FirstEnergy, PJM and state officials have been playing a confusing game of life or death with these plants for months now.
Pennsylvania legislators and regulators have been raising a ruckus, giving plant employees false hope that they could find a way to keep the plants open. Ultimately, all this posturing was only harmful to the actual working men and women at the plants, who have been buoyed along on false hopes, and may have squandered valuable time in securing alternative employment or training for other jobs. Very sad.
At least nobody is playing FirstEnergy's plant closure game this time though. Last time, FirstEnergy scored some very valuable reliability must run contracts to keep plants slated for closure open until new transmission could be built. However, in the end, those plants will close too, and when they do FirstEnergy has nothing to offer to loyal employees. The company simply doesn't care.
Of course we shouldn't be surprised. PJM is a transmission operating and building cartel. Its annual planning is based on a Regional Transmission Expansion Plan (RTEP). Transmission is all PJM does, therefore when the only tool PJM has is a hammer, every problem looks like a nail. While many uninformed people will blame some imaginary "war on coal," they'd be more effective pointing the finger at the pro-transmission lobby that is PJM. Pay attention to PJM's new transmission project proposal window to find out why FirstEnergy decided to close these plants and replace them with transmission from other generators. As PJM continues to expand, generation is increasingly centralized at generators located farther and farther from load. This isn't economic or reliable, but it puts money in the pockets of transmission owners, developers and suppliers. This is the REAL enemy that closed Mitchell and Hatfield's Ferry.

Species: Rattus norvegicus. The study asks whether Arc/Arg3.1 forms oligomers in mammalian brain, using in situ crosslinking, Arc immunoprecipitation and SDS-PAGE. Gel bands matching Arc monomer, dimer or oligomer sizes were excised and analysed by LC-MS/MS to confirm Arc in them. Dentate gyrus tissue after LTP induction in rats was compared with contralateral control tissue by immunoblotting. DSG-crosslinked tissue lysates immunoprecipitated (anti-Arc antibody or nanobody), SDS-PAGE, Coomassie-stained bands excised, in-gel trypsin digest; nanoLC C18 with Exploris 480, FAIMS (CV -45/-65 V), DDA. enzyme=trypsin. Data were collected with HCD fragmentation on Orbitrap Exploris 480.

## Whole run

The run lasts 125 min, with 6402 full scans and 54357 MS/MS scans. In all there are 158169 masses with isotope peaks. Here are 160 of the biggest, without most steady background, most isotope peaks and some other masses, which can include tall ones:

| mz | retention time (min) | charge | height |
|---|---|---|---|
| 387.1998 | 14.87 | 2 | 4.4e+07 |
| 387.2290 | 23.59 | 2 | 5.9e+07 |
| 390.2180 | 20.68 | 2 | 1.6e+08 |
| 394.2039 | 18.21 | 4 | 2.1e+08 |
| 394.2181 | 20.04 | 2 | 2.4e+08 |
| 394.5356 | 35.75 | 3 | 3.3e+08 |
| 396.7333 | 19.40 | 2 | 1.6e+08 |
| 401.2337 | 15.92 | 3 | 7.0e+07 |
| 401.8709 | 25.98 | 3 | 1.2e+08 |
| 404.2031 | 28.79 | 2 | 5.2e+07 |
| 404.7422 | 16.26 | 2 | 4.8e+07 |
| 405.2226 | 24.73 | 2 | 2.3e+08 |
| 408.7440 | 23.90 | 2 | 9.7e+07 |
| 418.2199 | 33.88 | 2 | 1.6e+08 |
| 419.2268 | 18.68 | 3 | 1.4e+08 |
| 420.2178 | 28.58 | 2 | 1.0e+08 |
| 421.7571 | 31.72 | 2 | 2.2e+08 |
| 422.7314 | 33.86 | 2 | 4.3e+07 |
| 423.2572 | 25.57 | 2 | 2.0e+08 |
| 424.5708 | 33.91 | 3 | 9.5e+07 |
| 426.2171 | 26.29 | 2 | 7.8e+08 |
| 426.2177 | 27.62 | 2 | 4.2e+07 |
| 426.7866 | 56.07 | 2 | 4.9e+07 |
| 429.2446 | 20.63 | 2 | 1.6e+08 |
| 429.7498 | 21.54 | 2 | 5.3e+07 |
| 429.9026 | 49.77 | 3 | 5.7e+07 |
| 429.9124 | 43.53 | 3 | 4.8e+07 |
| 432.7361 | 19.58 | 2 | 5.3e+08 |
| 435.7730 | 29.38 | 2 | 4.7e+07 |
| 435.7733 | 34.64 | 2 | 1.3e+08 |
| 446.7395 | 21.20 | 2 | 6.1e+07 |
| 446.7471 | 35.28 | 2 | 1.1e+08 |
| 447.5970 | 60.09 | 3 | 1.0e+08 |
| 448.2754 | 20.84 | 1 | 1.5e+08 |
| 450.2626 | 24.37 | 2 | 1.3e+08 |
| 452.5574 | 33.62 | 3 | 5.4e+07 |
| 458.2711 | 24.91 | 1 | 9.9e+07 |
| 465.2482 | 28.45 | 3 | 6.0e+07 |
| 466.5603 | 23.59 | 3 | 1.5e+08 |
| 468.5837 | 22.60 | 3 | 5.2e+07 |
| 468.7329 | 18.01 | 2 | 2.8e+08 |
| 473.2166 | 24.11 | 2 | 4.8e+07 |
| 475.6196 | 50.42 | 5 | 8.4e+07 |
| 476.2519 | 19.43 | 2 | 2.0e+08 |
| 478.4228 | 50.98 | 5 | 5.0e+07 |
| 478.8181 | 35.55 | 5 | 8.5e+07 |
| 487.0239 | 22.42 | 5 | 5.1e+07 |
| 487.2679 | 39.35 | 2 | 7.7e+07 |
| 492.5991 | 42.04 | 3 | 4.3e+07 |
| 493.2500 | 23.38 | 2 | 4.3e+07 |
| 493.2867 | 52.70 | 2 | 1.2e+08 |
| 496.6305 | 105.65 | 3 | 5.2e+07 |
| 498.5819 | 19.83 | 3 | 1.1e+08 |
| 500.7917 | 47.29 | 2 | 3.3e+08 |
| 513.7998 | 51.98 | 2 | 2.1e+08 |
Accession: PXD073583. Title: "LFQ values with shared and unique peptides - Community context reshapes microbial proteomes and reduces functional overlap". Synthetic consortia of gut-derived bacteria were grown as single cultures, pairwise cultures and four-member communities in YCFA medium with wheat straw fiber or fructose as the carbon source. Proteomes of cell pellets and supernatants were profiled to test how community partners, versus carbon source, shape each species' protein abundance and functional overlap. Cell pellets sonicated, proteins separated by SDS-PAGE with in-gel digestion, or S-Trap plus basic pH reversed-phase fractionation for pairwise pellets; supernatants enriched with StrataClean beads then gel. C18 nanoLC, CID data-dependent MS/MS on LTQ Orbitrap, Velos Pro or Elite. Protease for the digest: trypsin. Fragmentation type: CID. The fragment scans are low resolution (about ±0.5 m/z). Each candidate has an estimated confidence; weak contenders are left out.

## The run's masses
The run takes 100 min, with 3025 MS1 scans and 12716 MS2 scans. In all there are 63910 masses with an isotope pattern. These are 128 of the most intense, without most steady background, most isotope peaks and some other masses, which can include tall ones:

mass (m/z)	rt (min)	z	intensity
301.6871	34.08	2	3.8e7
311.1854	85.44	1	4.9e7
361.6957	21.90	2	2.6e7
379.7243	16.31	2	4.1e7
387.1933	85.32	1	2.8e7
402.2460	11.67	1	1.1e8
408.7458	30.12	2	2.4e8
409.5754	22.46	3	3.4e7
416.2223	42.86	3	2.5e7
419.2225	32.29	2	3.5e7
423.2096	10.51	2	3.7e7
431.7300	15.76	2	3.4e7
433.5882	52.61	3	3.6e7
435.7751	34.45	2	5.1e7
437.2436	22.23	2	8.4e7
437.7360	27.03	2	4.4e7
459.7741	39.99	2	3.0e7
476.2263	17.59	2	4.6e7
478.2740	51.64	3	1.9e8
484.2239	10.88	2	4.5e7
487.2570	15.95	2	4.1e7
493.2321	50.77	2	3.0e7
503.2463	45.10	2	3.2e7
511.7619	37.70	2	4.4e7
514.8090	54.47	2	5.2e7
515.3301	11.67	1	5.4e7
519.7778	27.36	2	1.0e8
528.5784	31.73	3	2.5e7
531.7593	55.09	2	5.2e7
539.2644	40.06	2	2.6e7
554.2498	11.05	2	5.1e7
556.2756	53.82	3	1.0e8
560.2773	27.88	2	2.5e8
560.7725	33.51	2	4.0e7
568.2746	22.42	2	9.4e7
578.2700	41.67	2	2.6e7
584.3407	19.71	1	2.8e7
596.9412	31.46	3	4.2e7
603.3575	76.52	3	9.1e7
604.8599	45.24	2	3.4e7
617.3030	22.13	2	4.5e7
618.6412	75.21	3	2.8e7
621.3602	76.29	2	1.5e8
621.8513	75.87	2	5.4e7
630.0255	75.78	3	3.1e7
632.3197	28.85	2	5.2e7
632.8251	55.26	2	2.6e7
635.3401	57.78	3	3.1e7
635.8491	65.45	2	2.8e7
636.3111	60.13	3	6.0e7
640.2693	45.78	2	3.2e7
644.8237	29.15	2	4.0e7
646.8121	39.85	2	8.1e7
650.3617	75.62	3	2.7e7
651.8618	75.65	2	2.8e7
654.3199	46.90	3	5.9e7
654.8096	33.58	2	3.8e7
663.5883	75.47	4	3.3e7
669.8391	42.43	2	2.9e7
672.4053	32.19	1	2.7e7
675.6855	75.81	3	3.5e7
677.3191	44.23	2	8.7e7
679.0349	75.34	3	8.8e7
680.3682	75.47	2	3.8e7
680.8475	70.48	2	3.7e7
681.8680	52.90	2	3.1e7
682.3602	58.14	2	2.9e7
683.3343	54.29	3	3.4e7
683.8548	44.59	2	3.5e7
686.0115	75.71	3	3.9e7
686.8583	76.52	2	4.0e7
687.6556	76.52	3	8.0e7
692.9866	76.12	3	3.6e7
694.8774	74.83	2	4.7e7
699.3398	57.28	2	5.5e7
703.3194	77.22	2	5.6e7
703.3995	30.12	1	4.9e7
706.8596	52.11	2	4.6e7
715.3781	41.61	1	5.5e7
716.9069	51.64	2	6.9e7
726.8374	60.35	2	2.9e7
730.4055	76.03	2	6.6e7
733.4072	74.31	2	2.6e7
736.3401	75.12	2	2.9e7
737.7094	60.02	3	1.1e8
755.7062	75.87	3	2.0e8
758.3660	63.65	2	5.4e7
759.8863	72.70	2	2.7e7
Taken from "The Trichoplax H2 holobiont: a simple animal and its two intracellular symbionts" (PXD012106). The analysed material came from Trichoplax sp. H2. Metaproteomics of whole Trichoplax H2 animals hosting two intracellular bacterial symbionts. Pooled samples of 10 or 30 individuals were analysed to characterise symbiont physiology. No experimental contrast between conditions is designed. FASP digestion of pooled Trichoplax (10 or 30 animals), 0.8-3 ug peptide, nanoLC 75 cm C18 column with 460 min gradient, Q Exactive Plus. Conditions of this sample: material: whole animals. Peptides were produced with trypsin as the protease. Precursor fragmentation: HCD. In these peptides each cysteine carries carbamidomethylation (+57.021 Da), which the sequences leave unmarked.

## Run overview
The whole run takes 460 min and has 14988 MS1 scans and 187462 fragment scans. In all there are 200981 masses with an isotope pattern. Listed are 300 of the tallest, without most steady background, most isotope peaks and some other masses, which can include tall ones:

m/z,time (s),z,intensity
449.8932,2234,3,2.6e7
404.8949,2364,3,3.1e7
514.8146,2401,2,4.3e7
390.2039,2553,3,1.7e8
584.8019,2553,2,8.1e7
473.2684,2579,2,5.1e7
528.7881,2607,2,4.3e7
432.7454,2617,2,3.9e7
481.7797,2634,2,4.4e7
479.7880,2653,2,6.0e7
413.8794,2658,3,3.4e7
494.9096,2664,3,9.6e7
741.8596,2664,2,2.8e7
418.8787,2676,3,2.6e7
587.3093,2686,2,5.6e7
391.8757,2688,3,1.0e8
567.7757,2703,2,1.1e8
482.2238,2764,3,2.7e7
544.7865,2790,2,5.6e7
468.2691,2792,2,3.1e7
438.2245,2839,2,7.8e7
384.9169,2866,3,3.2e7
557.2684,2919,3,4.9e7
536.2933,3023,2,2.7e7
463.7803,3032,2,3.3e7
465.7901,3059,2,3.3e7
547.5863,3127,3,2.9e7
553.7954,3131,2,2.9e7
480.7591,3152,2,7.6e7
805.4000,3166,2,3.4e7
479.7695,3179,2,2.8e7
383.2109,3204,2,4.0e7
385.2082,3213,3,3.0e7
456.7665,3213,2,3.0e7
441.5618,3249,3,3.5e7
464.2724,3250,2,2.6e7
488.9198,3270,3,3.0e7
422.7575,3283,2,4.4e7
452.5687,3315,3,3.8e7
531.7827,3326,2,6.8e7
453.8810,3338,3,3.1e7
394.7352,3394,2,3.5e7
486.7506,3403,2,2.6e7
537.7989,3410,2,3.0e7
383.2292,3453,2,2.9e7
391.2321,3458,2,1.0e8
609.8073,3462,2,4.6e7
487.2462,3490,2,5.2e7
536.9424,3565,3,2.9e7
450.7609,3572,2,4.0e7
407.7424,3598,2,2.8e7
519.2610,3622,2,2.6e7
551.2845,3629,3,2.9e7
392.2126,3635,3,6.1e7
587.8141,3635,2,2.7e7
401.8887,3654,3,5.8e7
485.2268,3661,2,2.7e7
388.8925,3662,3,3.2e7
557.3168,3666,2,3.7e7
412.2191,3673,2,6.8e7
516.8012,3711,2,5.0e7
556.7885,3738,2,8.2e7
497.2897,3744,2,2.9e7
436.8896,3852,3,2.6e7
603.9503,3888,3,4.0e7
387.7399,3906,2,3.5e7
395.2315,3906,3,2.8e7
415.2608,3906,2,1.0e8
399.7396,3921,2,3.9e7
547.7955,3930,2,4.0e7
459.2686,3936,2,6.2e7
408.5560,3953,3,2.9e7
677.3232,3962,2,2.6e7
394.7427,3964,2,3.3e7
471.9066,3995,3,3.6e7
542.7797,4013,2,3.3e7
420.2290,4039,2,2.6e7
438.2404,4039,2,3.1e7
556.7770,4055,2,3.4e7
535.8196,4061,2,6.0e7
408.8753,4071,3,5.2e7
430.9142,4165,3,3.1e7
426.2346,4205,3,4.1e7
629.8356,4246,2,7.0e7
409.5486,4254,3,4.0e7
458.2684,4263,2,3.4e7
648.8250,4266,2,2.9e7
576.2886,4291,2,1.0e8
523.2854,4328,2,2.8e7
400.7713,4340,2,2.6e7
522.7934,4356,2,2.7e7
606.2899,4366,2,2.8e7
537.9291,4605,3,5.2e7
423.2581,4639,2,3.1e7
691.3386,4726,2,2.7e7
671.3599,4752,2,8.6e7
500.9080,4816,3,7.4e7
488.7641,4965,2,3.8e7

So, FirstEnergy employees being kicked to the curb can develop new careers in transmission far from home, or they can invest in new opportunities in distributed generation in their own communities and join with the consumers opposing unnecessary transmission. Whatever they choose, we wish them well.